I’m going to talk a little about a kink of mine. Before you start covering your eyes and moaning TMI, I promise, it’s not that kind of kink. And like my early conviction that two boys kissing are the cutest thing ever, this kink started young.
I think I was twelve, about six years after the Barbie incident that got me banned from Peggy‘s house, when I started reading some book. There was a guy and his girlfriend in the car, and she got very excited because her boyfriend had called her “babe.” At that moment her insides went all squishy and so did mine. Then they got in a car accident and she was paralyzed and he was a jackass and she fell for her physical therapist or whatever. The point is she knew it was true love because he called her “babe.” I blame that for my schmoop kink.
There is something about an endearment spilling from the mouth of a guy that fills me with the kind of sweet feeling inside that is usually reserved for the consumption of fudge, getting a book contract, and getting that wink from the love of my life.
It doesn’t work all the time. Jeffery Dean Morgan and Humphrey Bogart have elevated even a mocking “sweetheart” into something to jumpstart my heart, whereas my creepy boss using it all the time made my skin want to run off in the other direction. (Crawling just wasn’t fast enough. )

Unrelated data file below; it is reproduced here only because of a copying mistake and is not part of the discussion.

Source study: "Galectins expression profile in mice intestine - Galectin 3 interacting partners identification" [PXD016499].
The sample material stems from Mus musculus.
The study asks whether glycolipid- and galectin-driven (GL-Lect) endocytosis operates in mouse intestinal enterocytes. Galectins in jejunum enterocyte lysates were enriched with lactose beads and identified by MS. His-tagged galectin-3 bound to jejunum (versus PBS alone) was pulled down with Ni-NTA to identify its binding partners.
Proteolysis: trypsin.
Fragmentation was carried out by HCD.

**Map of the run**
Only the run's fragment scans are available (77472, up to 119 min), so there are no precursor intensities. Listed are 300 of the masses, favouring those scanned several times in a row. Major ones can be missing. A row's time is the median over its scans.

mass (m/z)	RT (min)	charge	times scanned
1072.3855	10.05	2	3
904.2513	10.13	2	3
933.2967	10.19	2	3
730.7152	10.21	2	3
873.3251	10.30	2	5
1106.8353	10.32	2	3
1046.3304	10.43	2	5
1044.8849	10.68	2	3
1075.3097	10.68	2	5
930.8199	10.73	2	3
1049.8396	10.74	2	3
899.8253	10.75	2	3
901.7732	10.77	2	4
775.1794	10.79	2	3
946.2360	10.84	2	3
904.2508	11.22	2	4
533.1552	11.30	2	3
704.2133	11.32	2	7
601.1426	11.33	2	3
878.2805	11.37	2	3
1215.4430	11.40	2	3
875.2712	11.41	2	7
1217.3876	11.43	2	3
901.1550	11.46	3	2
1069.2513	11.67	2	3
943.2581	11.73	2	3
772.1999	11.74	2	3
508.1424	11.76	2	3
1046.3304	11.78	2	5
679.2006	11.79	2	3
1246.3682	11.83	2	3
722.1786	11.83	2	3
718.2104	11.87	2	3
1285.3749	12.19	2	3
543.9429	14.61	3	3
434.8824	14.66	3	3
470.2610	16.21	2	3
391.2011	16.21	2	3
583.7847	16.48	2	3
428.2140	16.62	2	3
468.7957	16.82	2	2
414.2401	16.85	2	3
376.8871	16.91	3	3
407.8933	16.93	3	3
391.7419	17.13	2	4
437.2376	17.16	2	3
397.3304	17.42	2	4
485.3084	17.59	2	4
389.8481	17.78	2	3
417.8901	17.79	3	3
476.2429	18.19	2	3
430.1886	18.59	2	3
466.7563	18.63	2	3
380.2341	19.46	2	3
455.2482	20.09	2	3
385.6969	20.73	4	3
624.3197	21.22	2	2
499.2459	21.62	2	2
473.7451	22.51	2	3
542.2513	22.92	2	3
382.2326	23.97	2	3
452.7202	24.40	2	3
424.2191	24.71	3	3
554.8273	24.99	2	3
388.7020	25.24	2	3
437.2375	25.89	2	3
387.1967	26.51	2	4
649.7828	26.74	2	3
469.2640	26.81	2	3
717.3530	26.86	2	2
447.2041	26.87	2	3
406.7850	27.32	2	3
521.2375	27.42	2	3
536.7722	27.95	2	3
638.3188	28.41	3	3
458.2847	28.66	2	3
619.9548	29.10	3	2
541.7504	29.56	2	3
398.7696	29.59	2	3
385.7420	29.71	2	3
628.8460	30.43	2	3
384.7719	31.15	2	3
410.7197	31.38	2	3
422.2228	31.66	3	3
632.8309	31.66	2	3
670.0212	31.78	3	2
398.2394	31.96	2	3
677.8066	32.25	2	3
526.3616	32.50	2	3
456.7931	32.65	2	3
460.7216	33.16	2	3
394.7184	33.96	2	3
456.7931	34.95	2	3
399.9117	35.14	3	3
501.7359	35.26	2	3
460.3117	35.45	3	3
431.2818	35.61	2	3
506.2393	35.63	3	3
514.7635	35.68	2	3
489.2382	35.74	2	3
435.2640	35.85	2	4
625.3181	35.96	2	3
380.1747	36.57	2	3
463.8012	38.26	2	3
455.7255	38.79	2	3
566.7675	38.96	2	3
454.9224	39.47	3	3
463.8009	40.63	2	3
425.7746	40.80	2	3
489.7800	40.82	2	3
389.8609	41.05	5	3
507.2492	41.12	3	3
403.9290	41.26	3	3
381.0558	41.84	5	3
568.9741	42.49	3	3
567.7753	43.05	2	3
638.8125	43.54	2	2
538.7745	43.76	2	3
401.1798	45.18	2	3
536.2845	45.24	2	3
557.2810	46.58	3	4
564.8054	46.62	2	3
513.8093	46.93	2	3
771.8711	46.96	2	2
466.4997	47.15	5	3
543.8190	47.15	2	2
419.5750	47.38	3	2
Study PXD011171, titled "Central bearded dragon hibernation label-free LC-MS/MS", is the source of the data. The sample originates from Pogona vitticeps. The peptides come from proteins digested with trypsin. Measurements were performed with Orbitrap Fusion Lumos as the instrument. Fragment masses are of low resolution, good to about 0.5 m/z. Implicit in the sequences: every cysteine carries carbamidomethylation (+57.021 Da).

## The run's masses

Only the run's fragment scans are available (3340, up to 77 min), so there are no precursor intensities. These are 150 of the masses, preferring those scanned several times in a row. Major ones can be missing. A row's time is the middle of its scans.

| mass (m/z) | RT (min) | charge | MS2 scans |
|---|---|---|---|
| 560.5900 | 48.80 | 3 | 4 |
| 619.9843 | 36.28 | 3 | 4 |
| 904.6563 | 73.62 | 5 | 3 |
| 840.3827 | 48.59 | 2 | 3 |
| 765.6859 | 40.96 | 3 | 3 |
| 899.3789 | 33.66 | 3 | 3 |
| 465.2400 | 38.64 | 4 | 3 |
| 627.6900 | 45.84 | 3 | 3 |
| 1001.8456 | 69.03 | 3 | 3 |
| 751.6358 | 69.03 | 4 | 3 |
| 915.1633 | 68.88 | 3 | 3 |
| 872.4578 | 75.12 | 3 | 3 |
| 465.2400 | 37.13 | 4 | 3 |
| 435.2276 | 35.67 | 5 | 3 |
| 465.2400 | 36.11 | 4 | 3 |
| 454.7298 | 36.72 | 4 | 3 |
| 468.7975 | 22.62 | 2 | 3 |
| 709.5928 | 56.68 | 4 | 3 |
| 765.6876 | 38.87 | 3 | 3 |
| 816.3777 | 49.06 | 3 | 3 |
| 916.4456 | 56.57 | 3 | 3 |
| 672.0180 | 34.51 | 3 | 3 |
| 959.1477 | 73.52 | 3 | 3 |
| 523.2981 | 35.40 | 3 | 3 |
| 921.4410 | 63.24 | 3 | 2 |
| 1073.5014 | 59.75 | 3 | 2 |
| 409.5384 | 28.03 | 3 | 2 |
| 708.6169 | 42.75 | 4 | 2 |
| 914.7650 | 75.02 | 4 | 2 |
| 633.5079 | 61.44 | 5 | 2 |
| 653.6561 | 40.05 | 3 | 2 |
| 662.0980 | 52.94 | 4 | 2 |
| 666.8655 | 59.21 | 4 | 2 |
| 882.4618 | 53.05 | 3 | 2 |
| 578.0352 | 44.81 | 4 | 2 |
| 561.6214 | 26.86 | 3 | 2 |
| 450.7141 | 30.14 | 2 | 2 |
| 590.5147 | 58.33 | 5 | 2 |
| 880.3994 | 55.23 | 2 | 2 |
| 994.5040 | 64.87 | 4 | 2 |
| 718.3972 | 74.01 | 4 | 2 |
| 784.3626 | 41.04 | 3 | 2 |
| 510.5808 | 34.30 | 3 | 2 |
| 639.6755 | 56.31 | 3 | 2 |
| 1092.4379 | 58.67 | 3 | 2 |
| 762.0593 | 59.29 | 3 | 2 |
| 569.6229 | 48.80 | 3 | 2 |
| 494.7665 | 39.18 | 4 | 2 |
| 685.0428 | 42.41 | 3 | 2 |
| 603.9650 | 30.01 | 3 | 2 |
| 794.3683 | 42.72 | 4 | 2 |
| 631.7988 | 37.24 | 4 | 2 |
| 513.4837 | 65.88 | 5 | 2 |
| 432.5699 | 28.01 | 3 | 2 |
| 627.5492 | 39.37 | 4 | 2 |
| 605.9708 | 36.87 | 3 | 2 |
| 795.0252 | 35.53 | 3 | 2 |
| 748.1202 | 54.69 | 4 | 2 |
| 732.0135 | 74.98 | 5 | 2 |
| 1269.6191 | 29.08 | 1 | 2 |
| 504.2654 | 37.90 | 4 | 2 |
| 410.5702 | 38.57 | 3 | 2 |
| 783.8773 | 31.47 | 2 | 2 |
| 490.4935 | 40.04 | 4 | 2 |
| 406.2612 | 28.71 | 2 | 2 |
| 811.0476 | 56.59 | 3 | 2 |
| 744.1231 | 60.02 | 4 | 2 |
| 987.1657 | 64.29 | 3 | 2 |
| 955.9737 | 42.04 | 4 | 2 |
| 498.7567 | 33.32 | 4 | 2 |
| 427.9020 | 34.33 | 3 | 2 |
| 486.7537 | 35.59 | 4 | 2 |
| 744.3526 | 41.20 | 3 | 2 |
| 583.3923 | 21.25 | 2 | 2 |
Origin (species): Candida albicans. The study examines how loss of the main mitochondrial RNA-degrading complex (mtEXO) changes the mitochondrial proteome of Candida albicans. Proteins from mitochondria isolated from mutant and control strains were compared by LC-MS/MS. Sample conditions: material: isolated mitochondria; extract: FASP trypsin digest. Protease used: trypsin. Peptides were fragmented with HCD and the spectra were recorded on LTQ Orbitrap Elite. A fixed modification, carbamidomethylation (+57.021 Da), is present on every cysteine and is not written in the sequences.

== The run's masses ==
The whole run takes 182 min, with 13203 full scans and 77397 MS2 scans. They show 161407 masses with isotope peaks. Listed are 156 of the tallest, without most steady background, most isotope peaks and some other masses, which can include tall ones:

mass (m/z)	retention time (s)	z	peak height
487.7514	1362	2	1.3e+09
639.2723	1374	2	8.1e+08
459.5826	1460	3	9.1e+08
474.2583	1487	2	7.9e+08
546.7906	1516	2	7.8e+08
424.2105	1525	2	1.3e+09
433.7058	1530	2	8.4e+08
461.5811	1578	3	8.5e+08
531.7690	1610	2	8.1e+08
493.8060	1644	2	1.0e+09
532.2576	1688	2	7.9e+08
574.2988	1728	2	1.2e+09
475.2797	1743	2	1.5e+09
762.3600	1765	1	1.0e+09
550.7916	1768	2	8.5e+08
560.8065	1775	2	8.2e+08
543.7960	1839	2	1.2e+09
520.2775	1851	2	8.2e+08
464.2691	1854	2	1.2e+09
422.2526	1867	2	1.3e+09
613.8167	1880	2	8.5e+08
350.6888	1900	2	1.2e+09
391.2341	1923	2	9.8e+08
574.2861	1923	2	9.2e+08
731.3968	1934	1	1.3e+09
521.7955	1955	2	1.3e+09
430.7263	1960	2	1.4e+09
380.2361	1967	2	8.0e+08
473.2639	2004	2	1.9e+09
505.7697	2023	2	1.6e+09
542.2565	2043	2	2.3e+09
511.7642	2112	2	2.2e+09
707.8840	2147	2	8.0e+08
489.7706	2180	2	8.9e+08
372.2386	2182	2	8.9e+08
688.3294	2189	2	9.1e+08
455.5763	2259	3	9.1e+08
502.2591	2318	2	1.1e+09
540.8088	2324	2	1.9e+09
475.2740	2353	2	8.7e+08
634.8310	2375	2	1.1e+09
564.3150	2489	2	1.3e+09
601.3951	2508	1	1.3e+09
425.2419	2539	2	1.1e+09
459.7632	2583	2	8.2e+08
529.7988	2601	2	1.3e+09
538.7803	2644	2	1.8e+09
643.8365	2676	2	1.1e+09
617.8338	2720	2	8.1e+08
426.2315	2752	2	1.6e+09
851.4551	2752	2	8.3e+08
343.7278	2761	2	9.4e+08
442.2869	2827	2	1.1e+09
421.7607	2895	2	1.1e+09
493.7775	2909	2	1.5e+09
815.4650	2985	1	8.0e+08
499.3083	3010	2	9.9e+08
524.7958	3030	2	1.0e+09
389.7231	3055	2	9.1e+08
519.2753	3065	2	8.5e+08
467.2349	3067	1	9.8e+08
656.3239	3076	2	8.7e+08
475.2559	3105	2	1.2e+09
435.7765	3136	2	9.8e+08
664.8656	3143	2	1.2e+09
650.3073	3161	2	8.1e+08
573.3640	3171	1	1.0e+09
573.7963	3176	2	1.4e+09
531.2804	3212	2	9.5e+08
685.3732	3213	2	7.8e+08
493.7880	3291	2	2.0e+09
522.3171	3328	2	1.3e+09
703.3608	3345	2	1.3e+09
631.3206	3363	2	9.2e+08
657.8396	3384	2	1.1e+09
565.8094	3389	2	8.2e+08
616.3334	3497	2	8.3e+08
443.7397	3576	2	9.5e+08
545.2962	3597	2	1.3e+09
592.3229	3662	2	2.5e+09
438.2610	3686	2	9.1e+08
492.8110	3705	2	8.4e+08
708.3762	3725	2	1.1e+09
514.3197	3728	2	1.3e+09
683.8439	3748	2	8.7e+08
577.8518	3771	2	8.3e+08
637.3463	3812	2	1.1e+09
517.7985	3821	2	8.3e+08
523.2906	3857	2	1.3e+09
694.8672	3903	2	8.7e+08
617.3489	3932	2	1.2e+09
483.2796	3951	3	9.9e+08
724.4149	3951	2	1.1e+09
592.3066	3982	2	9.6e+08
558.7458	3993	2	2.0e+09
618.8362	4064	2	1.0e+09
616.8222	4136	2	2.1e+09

I love how much you can tell from a pet name. Ranger calls Stephainie Plum “babe”; Joe Morelli calls her “cupcake.” The first time Jake Riordan called Adrien English “baby” my opinion of him changed in a heartbeat. Going back to The Catch Trap, Mario calls Tommy “Lucky.” These names for people we love are our inside jokes, showing that the person addressed is special in some way.
I’m not saying it works for everyone. There are characters who if they uttered even my old favorite “babe” would lose my faith in their credibility. However much Aaron might need it, I can’t see Joey ever calling him that. And certainly I’m not saying that having an ancient cashier hand me my change with a “Here you go, honey” lights my fire.
It may seem like I’m contradicting what I said about the power of actions in my last blog post on the Beau Geste now that I'm praising the power of these little words. I suppose it‘s the juxtaposition, the kind of thing we are accustomed to hearing in a soft feminine voice, (no one thinks twice about a woman using baby, honey, sweetheart, or even sugar) coming from a gravelly throat. Even better if the words are unbidden.
I think that’s why (despite the awful things that followed in the book I described at the beginning) when one of my characters surprises me (and himself) with a even a generic term of endearment, something about it makes warm squishiness ensue.
Is this a solo kink or are there other schmoop fans out there?